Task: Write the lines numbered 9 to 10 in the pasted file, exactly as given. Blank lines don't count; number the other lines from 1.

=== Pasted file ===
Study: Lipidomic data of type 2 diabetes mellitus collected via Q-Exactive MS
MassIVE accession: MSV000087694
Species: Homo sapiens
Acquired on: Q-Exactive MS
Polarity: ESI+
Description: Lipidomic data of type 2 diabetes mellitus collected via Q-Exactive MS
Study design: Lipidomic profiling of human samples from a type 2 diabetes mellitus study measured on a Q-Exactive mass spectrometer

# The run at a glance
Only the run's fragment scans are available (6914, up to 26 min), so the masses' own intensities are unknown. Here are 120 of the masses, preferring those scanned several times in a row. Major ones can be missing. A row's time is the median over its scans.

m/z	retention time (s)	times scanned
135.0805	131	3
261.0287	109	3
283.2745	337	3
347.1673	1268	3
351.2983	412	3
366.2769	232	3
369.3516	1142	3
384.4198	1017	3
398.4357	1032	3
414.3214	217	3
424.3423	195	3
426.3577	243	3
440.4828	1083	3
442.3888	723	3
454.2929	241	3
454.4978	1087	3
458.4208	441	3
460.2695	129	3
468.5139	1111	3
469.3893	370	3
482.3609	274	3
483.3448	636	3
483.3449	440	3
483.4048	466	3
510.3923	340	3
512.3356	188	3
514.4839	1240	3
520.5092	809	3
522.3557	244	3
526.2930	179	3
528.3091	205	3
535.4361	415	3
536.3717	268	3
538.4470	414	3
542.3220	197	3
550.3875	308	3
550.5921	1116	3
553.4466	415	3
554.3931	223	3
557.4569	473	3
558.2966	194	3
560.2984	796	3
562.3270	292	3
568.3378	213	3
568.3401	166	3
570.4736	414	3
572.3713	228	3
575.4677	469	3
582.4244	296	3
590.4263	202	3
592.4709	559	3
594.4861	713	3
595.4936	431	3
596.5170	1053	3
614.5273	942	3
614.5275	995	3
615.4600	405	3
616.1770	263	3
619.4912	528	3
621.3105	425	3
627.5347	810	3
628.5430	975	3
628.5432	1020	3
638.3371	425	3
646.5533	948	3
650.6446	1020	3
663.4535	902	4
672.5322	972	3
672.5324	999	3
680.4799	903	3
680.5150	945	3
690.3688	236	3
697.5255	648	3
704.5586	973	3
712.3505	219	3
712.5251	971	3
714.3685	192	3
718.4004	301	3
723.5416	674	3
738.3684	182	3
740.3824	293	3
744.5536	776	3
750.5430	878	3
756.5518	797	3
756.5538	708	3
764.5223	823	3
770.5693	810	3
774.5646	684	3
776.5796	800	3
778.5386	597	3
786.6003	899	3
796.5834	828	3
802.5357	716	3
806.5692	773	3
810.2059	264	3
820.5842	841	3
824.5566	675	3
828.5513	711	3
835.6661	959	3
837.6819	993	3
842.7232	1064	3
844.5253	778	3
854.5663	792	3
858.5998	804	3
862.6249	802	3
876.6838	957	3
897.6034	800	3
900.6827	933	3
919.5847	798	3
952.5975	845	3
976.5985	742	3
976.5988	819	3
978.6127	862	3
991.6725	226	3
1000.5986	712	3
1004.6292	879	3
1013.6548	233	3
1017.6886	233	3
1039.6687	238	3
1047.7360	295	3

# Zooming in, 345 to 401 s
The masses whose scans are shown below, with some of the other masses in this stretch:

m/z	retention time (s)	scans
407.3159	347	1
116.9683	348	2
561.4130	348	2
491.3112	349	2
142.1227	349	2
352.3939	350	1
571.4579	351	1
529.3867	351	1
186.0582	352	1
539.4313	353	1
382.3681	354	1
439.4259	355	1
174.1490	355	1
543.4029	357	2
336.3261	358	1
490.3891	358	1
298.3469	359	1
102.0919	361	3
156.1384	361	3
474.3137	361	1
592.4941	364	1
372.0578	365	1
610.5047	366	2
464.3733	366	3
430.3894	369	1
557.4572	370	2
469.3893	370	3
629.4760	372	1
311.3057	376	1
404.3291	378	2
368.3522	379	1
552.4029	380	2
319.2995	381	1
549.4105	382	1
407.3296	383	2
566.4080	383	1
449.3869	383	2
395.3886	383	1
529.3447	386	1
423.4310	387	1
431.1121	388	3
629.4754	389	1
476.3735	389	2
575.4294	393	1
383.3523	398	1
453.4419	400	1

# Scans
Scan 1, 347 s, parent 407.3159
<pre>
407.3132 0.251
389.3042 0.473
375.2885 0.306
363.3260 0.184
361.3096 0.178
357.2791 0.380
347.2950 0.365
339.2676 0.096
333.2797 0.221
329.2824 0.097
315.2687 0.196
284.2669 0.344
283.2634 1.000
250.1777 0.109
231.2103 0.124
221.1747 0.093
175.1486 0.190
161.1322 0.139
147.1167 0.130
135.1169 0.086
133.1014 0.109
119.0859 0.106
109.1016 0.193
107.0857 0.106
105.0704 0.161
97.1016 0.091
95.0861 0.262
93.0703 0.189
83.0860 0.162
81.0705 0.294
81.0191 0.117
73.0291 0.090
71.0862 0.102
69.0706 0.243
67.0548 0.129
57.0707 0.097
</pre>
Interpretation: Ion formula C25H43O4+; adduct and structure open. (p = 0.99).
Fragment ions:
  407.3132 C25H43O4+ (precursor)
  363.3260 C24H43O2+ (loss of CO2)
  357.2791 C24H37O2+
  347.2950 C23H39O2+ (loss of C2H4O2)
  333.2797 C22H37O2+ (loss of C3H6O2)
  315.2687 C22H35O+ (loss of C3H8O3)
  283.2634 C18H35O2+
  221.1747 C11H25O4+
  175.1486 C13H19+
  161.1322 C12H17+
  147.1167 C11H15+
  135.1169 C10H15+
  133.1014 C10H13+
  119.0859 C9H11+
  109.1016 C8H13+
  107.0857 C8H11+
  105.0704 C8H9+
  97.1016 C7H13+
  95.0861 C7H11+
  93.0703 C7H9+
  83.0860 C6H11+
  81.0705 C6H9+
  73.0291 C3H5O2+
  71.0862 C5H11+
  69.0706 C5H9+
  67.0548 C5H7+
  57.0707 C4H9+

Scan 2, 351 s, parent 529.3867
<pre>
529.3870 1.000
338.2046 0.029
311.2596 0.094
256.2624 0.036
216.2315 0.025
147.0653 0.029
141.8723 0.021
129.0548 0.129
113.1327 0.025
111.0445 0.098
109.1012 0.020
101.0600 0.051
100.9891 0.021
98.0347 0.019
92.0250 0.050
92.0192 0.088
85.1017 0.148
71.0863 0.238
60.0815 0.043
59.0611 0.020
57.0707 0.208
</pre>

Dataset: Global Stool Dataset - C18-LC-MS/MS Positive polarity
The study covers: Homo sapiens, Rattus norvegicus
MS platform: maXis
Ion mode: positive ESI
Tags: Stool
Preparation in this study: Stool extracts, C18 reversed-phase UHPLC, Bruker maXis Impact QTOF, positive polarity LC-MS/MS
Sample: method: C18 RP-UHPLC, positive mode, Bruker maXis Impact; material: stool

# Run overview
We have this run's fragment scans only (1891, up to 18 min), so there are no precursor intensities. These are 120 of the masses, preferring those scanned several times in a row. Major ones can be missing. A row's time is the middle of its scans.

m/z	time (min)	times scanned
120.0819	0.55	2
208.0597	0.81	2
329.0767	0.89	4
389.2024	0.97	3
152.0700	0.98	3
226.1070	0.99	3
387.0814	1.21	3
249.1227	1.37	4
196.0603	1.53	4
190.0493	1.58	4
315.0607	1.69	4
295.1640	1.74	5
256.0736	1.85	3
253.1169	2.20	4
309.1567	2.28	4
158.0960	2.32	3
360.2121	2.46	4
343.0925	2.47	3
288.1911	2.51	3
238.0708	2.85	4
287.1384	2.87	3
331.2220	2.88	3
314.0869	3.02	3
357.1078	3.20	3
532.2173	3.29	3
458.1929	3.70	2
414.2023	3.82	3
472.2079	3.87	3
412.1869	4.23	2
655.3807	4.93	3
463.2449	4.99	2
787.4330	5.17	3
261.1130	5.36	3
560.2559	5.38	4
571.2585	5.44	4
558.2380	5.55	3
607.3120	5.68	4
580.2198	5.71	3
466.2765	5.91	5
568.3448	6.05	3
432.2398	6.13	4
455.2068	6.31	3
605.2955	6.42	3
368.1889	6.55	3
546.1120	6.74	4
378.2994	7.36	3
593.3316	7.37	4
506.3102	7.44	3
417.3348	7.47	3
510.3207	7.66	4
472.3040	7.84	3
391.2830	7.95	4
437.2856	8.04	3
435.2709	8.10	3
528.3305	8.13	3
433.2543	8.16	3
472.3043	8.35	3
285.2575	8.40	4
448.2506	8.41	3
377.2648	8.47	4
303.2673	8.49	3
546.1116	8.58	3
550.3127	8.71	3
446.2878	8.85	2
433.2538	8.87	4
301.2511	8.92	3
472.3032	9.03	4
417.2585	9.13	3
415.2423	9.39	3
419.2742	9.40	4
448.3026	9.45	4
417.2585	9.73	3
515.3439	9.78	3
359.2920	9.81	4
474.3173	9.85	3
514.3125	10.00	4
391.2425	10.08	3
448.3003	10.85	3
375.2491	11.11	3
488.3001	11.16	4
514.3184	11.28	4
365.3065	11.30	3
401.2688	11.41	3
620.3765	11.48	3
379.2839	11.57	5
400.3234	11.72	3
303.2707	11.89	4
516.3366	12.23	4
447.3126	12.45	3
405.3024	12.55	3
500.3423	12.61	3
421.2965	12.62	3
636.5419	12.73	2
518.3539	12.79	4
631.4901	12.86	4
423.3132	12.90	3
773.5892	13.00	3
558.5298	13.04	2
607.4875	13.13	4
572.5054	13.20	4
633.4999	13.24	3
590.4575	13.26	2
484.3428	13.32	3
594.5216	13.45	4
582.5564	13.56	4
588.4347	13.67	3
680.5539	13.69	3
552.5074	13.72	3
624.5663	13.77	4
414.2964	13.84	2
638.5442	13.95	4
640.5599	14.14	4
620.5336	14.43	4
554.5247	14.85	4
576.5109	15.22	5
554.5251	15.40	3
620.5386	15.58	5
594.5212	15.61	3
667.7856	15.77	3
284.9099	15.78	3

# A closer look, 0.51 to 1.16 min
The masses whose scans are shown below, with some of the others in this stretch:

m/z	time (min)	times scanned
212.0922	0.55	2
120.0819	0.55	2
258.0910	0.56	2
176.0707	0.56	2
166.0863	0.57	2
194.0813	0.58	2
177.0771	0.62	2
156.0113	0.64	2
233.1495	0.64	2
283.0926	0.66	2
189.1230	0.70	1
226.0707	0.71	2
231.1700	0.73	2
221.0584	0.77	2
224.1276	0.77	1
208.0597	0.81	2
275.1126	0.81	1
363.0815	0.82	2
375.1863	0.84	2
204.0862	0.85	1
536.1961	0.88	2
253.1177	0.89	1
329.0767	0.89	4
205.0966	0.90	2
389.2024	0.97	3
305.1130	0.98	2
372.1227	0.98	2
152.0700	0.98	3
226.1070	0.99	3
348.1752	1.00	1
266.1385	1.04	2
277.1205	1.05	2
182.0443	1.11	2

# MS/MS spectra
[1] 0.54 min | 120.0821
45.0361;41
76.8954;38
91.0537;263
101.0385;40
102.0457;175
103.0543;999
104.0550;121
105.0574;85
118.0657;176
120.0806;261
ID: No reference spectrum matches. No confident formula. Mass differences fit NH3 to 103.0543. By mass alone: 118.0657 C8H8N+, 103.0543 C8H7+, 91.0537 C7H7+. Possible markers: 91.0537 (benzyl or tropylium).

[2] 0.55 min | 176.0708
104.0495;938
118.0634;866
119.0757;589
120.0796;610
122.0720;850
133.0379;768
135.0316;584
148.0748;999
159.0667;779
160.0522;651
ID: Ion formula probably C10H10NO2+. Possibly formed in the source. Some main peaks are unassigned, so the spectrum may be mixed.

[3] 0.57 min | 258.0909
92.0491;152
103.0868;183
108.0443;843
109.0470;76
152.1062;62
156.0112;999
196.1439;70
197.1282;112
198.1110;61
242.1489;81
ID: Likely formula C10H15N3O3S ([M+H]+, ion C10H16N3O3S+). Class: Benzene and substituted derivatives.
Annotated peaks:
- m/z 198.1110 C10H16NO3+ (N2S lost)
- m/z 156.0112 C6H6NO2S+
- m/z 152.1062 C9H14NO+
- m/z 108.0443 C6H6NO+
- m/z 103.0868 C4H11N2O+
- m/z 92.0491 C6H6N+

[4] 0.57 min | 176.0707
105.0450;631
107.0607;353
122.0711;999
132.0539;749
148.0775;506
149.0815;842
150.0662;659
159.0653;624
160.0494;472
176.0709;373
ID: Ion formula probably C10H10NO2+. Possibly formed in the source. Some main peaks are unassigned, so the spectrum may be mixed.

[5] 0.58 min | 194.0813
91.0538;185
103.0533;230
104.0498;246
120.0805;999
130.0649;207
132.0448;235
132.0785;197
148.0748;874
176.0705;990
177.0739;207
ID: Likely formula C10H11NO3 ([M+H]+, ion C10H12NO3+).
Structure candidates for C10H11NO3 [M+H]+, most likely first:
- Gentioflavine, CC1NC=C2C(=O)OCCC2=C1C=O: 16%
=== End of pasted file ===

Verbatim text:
Only the run's fragment scans are available (6914, up to 26 min), so the masses' own intensities are unknown. Here are 120 of the masses, preferring those scanned several times in a row. Major ones can be missing. A row's time is the median over its scans.

m/z	retention time (s)	times scanned